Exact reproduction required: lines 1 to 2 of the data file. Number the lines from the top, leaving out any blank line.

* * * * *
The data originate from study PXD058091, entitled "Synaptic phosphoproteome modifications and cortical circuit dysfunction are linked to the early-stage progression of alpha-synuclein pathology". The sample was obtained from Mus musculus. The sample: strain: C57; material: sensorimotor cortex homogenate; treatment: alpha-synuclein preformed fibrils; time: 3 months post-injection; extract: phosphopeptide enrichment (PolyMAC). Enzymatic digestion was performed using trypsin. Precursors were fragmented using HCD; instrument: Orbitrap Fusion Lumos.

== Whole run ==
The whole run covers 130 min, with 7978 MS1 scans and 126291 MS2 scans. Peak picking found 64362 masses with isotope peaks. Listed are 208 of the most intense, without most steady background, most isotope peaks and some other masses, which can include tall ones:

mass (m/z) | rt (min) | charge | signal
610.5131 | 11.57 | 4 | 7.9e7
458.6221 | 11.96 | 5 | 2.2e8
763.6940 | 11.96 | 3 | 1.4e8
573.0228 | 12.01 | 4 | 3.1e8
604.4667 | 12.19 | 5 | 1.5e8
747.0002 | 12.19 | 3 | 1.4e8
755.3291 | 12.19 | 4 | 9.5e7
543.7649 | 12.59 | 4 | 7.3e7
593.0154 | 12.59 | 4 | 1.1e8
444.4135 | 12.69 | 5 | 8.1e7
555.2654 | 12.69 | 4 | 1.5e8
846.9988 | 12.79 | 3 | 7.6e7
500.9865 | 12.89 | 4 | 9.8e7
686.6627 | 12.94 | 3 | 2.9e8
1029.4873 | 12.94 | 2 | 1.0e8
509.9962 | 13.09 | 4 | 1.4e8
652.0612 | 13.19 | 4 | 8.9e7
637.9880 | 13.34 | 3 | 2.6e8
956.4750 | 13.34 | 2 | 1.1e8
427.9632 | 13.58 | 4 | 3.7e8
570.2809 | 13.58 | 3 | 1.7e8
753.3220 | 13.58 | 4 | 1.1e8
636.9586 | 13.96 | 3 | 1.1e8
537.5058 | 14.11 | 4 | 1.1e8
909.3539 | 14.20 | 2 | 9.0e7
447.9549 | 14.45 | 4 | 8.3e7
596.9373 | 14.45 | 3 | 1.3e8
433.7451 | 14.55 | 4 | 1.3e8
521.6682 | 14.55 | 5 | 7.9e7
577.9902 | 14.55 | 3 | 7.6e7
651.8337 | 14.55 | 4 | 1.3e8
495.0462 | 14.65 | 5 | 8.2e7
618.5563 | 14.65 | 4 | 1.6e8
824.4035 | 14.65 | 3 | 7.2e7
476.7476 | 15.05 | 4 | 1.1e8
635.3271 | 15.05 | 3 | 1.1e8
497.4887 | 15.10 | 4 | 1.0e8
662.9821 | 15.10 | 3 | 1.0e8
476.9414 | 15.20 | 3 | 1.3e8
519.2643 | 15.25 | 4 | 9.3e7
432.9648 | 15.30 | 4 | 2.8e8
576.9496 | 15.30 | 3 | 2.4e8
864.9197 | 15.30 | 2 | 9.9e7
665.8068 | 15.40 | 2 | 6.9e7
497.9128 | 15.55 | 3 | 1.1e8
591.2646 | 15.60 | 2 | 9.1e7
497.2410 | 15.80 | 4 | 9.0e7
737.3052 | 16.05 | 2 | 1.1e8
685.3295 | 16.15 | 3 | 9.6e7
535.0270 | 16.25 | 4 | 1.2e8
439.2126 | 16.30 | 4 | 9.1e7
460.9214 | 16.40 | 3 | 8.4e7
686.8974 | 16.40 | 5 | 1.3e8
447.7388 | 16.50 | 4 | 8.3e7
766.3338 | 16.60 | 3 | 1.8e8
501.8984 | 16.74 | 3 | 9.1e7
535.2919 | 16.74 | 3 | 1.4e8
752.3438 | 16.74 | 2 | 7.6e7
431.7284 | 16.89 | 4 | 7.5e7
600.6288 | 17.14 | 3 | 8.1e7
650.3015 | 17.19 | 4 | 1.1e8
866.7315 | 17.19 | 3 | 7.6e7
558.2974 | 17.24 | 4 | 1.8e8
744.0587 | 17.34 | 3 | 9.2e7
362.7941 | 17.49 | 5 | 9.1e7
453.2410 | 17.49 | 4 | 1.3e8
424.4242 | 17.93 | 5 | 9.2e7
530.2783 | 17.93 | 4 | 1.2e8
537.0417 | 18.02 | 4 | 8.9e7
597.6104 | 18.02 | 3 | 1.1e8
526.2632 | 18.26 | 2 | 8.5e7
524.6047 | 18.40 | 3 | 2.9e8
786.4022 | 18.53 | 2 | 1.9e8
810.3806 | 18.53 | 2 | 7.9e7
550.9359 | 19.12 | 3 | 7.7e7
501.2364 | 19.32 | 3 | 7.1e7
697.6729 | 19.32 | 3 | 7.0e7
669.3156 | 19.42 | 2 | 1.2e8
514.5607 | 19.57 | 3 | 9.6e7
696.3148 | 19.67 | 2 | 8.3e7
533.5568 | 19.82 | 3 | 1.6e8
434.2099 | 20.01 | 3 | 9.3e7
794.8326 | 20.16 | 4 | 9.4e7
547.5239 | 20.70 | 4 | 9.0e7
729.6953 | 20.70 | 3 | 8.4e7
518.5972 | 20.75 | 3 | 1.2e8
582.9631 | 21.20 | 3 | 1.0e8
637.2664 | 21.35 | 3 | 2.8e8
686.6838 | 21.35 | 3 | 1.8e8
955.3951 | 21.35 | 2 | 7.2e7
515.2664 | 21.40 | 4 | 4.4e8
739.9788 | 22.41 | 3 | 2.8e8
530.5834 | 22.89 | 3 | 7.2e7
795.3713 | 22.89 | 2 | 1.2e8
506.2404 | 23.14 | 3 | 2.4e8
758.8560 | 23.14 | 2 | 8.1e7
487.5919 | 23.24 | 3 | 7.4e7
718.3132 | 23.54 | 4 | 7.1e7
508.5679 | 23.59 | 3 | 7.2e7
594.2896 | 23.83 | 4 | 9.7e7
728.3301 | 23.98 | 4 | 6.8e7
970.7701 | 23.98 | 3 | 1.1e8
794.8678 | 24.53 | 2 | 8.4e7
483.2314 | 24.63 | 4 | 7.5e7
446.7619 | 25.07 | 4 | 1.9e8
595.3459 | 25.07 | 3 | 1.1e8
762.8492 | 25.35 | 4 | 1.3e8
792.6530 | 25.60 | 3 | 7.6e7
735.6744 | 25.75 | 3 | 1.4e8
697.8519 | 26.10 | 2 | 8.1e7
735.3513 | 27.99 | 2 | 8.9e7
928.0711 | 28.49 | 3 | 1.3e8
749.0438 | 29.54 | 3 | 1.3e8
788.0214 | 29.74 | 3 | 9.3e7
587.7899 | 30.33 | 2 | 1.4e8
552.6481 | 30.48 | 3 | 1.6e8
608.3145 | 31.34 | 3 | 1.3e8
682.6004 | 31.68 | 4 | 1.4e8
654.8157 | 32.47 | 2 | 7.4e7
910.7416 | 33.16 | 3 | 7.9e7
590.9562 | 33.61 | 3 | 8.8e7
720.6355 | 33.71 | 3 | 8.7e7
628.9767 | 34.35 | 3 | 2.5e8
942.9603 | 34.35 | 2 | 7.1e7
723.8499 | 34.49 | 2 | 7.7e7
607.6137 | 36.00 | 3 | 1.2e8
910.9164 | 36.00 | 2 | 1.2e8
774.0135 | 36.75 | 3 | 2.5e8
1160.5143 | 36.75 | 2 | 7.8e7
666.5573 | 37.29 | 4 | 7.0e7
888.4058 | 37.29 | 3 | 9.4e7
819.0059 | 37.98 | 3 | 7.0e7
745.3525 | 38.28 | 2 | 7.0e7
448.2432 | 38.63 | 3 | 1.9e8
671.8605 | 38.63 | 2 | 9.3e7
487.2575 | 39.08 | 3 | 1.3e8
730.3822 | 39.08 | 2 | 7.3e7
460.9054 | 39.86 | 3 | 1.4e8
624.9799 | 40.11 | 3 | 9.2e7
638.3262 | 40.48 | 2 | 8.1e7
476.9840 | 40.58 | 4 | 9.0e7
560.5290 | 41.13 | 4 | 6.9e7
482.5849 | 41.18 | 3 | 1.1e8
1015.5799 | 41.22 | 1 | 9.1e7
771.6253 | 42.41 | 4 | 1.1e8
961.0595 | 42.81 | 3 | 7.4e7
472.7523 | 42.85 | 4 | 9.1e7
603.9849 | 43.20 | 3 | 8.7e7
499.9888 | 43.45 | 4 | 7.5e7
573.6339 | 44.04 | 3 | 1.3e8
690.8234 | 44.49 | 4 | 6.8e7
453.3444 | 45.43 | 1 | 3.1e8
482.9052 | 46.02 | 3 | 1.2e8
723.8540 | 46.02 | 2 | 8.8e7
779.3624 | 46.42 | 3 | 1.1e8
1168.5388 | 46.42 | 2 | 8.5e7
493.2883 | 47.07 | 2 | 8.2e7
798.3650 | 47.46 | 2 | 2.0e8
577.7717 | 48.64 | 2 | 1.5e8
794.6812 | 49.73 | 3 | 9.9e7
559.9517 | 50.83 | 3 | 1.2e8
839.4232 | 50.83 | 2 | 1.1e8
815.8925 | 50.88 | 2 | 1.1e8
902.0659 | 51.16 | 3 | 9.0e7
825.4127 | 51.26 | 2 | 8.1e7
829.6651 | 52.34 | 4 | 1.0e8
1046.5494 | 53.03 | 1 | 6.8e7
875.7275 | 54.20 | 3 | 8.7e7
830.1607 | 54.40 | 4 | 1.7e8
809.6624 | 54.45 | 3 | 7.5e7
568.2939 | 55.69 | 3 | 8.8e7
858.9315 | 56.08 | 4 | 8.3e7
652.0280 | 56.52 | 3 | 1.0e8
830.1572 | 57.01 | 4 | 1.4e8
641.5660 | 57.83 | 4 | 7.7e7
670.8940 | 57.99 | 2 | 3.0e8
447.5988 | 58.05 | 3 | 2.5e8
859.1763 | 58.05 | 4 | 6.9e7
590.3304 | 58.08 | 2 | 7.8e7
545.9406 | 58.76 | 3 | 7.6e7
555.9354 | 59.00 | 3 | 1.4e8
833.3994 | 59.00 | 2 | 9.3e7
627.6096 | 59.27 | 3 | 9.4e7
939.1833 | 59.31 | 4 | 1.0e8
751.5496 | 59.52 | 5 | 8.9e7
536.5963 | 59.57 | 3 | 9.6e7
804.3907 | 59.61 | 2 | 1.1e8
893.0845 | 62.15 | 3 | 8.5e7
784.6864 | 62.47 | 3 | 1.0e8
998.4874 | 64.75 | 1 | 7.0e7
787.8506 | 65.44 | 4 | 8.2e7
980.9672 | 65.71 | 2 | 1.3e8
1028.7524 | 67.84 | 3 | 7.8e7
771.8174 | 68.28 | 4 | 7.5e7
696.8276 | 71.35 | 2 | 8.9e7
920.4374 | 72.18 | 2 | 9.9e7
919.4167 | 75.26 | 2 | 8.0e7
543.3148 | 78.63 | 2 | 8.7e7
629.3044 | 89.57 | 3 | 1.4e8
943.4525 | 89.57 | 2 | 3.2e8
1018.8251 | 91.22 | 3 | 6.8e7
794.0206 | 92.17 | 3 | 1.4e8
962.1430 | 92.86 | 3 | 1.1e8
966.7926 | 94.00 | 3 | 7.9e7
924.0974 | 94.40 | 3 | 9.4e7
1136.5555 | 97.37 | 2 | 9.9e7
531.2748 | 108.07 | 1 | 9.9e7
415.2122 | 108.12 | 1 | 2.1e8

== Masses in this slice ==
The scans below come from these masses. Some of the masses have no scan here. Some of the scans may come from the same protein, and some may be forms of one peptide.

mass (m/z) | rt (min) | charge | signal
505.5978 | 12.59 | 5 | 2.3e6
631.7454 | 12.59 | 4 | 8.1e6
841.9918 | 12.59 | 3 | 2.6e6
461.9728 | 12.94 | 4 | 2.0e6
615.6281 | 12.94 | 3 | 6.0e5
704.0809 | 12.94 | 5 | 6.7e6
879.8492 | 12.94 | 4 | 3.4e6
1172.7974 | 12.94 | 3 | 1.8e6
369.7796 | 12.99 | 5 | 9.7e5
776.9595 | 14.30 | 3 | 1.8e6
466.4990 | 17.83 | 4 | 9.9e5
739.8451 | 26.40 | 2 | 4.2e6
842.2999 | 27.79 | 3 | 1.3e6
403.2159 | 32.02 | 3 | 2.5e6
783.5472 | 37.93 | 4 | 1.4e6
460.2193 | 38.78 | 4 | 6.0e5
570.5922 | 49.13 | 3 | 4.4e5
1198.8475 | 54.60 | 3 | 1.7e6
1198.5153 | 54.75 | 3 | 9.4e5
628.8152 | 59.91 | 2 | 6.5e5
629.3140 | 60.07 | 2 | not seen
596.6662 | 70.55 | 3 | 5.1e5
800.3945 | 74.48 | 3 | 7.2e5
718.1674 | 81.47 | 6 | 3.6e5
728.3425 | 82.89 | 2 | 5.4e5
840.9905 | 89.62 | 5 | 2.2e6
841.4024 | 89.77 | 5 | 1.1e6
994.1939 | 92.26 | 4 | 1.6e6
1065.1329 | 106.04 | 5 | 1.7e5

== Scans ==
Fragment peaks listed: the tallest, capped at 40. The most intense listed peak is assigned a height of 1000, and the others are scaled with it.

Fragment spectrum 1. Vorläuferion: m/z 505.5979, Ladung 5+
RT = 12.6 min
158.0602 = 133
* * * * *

The data originate from study PXD058091, entitled "Synaptic phosphoproteome modifications and cortical circuit dysfunction are linked to the early-stage progression of alpha-synuclein pathology". The sample was obtained from Mus musculus. The sample: strain: C57; material: sensorimotor cortex homogenate; treatment: alpha-synuclein preformed fibrils; time: 3 months post-injection; extract: phosphopeptide enrichment (PolyMAC). Enzymatic digestion was performed using trypsin. Precursors were fragmented using HCD; instrument: Orbitrap Fusion Lumos.

== Whole run ==